How event organisers are currently combating ticket touting
Putting in place enforceable T&Cs is fundamental in the fight against Ticket Touting. Measures that have followed include the operation of anti-tout squads during an event and fully integrated ticketing systems that allow identity checks to be made on ticket applicants, purchasers and entrants. Some event organisers even include photographs on tickets. The aim of these measures is to deter and prevent Ticket Touting, however as the media has reported8, the secondary ticket market is worth up to £1 billion a year, with ticket fraud estimated to make organised criminal networks £40million a year9 and therefore it is a major challenge for event organisers to police.
Event organisers have historically used various methods to tackle Ticket Touting once a tout has been identified as having breached T&Cs, including bringing disciplinary and/or legal action. For example, it is possible when taking legal action to obtain signed undertakings, an account of profits and/or a permanent injunction, the latter of which may also prohibit a tout from coming within 200 yards of an event. It is also now possible for an event organiser to discover the identity of wrongdoers who anonymously sell tickets via ticket exchanges in breach of T&Cs by applying for Norwich Pharmacal relief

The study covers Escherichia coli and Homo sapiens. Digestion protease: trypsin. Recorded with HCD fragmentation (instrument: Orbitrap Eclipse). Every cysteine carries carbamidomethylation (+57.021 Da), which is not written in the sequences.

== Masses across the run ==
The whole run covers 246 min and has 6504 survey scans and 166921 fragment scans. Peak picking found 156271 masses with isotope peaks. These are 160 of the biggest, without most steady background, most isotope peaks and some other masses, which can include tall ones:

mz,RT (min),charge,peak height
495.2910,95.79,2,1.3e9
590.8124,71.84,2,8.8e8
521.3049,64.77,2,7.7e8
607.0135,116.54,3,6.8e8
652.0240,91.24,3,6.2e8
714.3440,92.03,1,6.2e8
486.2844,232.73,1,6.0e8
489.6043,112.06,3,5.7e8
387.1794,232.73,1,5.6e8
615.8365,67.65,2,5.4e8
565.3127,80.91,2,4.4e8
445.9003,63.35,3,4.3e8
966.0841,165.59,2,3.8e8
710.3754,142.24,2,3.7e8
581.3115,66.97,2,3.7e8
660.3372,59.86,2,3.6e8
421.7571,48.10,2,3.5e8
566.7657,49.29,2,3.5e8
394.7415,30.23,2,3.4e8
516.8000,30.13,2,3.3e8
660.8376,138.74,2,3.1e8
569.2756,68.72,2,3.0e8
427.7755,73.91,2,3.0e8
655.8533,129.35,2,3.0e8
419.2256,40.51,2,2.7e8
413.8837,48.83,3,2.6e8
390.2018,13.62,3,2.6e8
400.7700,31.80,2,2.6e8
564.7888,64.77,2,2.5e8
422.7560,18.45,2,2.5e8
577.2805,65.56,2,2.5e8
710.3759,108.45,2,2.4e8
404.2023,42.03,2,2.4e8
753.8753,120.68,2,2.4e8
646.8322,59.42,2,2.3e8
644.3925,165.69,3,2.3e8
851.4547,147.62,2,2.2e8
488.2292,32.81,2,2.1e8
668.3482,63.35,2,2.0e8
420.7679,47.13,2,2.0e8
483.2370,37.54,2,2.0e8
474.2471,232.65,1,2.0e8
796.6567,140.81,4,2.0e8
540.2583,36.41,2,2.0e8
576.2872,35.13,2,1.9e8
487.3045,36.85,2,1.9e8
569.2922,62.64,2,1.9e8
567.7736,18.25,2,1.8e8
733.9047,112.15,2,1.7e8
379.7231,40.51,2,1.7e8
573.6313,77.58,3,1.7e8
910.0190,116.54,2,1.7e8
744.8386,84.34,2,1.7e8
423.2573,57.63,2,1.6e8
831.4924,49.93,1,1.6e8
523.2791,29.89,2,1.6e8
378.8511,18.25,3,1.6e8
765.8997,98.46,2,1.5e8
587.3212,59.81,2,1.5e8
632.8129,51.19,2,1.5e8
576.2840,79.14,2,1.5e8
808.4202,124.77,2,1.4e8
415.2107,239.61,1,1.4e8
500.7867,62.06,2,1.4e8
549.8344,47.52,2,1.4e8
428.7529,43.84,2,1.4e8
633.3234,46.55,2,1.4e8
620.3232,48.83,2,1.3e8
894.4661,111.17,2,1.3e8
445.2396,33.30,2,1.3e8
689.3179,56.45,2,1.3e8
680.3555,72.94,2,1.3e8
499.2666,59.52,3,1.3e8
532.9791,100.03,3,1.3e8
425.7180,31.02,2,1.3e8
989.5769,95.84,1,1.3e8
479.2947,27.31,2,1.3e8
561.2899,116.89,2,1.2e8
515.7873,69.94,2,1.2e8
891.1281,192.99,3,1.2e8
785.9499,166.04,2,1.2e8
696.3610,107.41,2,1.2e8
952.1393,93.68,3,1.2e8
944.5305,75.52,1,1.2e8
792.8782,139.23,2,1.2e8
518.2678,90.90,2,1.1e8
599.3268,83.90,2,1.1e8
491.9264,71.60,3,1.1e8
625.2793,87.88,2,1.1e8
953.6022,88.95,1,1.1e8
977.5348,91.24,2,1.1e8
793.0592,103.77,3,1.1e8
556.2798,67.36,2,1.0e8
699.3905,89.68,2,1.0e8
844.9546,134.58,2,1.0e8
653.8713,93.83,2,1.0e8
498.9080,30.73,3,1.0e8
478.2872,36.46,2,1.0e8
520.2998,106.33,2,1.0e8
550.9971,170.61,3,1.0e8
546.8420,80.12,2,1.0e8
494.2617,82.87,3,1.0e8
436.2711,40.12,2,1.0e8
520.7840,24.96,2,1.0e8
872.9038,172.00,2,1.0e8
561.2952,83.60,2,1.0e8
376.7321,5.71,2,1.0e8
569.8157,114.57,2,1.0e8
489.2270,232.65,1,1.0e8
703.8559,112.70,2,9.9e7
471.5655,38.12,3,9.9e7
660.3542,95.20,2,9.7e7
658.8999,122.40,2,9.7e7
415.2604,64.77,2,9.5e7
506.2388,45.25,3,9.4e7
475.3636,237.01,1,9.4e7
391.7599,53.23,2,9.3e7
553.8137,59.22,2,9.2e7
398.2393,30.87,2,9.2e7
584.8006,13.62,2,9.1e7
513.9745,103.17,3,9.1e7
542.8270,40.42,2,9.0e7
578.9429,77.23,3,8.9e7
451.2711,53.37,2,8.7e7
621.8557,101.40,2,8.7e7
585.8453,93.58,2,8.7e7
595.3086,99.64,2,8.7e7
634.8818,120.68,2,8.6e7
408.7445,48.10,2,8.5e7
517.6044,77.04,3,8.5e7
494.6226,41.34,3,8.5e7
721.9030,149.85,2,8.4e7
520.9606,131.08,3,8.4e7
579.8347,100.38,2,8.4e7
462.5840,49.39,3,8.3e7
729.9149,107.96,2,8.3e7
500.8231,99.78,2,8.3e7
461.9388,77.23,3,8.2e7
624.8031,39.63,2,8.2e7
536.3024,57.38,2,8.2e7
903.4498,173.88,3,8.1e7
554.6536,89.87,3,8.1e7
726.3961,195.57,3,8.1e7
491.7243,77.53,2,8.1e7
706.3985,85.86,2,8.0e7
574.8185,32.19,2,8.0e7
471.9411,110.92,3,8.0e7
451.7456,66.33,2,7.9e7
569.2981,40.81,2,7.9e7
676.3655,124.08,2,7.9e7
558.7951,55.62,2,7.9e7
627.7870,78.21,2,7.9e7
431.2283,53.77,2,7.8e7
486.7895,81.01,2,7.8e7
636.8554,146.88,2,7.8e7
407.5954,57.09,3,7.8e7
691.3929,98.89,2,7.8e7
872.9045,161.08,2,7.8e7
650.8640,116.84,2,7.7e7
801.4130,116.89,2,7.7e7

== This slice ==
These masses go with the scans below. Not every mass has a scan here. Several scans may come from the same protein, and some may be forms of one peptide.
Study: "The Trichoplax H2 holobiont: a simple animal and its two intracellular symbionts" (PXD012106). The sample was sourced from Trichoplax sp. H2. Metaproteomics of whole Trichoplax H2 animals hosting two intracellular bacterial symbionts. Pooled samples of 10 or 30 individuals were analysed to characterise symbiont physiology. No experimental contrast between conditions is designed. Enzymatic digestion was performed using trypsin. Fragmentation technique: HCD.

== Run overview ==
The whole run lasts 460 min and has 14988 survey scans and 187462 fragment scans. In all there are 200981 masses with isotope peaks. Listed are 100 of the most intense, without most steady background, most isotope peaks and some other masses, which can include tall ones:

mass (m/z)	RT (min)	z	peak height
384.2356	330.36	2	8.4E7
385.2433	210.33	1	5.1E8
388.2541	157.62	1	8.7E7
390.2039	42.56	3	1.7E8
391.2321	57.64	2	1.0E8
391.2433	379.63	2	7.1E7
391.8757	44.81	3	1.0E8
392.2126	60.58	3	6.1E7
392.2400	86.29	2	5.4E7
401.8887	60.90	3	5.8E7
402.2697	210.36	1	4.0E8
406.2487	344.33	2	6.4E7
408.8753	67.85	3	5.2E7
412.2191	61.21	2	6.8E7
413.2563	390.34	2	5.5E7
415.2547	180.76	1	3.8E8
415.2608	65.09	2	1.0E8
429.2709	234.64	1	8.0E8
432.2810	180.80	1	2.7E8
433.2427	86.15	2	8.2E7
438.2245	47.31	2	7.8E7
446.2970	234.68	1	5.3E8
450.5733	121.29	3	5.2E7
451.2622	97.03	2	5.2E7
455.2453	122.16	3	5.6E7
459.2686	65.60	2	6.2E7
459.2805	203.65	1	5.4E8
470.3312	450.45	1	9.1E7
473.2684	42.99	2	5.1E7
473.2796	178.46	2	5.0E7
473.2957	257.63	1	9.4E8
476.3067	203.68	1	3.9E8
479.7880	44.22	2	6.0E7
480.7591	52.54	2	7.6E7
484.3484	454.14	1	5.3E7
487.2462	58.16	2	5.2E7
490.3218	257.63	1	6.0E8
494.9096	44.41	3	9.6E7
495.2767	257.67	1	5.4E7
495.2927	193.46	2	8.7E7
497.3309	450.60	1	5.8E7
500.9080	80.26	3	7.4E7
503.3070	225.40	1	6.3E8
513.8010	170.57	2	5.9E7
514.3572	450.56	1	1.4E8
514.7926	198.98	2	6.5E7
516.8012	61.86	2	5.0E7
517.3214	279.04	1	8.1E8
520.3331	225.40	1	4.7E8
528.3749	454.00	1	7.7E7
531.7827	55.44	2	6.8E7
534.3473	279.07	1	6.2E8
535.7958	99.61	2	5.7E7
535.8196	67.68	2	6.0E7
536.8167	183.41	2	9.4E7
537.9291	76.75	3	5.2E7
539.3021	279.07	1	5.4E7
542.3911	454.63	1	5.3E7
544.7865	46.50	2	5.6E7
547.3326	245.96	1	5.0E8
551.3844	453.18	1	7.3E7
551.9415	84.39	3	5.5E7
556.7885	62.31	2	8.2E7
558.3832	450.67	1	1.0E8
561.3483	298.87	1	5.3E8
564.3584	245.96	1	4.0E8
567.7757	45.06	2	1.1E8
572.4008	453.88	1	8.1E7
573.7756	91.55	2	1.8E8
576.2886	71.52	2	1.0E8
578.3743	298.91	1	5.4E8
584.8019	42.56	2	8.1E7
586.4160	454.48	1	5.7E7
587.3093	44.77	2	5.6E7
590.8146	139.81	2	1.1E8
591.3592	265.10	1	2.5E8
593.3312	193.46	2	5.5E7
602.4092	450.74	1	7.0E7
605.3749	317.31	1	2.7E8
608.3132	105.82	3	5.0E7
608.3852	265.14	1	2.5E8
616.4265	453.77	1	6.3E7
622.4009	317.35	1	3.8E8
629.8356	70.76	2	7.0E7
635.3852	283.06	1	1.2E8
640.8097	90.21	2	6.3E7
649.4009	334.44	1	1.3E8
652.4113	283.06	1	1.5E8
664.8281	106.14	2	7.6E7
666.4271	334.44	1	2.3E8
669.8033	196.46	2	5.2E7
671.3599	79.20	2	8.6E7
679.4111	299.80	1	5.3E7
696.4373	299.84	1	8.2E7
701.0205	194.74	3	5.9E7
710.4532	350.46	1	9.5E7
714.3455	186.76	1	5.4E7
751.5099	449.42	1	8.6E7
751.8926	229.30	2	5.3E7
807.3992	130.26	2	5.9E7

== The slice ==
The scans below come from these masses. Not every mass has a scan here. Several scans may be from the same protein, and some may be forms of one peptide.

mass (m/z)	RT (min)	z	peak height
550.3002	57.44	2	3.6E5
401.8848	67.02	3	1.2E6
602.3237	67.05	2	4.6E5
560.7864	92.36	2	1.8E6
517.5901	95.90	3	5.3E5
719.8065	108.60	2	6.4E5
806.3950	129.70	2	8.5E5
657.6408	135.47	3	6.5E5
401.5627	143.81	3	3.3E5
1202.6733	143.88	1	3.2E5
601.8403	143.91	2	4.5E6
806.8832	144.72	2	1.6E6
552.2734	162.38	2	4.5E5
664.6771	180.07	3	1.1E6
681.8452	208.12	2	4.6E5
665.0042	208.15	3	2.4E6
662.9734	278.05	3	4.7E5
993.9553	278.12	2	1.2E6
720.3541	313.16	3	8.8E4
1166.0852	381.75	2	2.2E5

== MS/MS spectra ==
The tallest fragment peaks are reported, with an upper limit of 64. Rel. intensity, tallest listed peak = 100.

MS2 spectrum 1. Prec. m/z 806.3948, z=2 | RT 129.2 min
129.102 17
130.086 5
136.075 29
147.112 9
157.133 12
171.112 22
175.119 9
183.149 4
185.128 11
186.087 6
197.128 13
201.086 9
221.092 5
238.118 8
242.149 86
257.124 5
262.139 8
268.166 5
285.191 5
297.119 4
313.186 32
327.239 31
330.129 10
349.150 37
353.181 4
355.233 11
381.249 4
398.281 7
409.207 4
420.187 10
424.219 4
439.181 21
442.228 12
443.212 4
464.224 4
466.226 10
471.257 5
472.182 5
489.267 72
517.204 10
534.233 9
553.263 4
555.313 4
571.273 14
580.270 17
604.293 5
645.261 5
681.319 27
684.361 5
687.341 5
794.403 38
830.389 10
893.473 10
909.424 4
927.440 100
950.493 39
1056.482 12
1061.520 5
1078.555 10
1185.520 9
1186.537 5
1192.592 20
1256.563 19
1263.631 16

The source of tickets and confusion in the marketplace
The most common sources of resold tickets are from within the organisation itself, and its event partners, members, promoters and corporate sponsors. There have been numerous examples of this, most recently at the 2014 World Cup with the arrest of a World Cup hospitality executive
An event organiser can only educate and make certain that the contractual arrangements with all parties are watertight; this may include contractually agreed sanctions in the event of violation of resale regulations, which may prevent the initial transfer taking place.
Despite prohibition on resale, transfers do ultimately take place in breach of T&Cs, due to the significant financial gain that can be made. Online ticket exchange websites now provide a vast international market place for unauthorised activity. Large numbers of tickets are routinely diverted straight onto secondary ticket exchanges, and in many cases tickets are advertised for sale before an event organiser has even distributed tickets or confirmed the date the event will take place. Many websites, including a secondary ticket exchange website that has been blocked in Brazil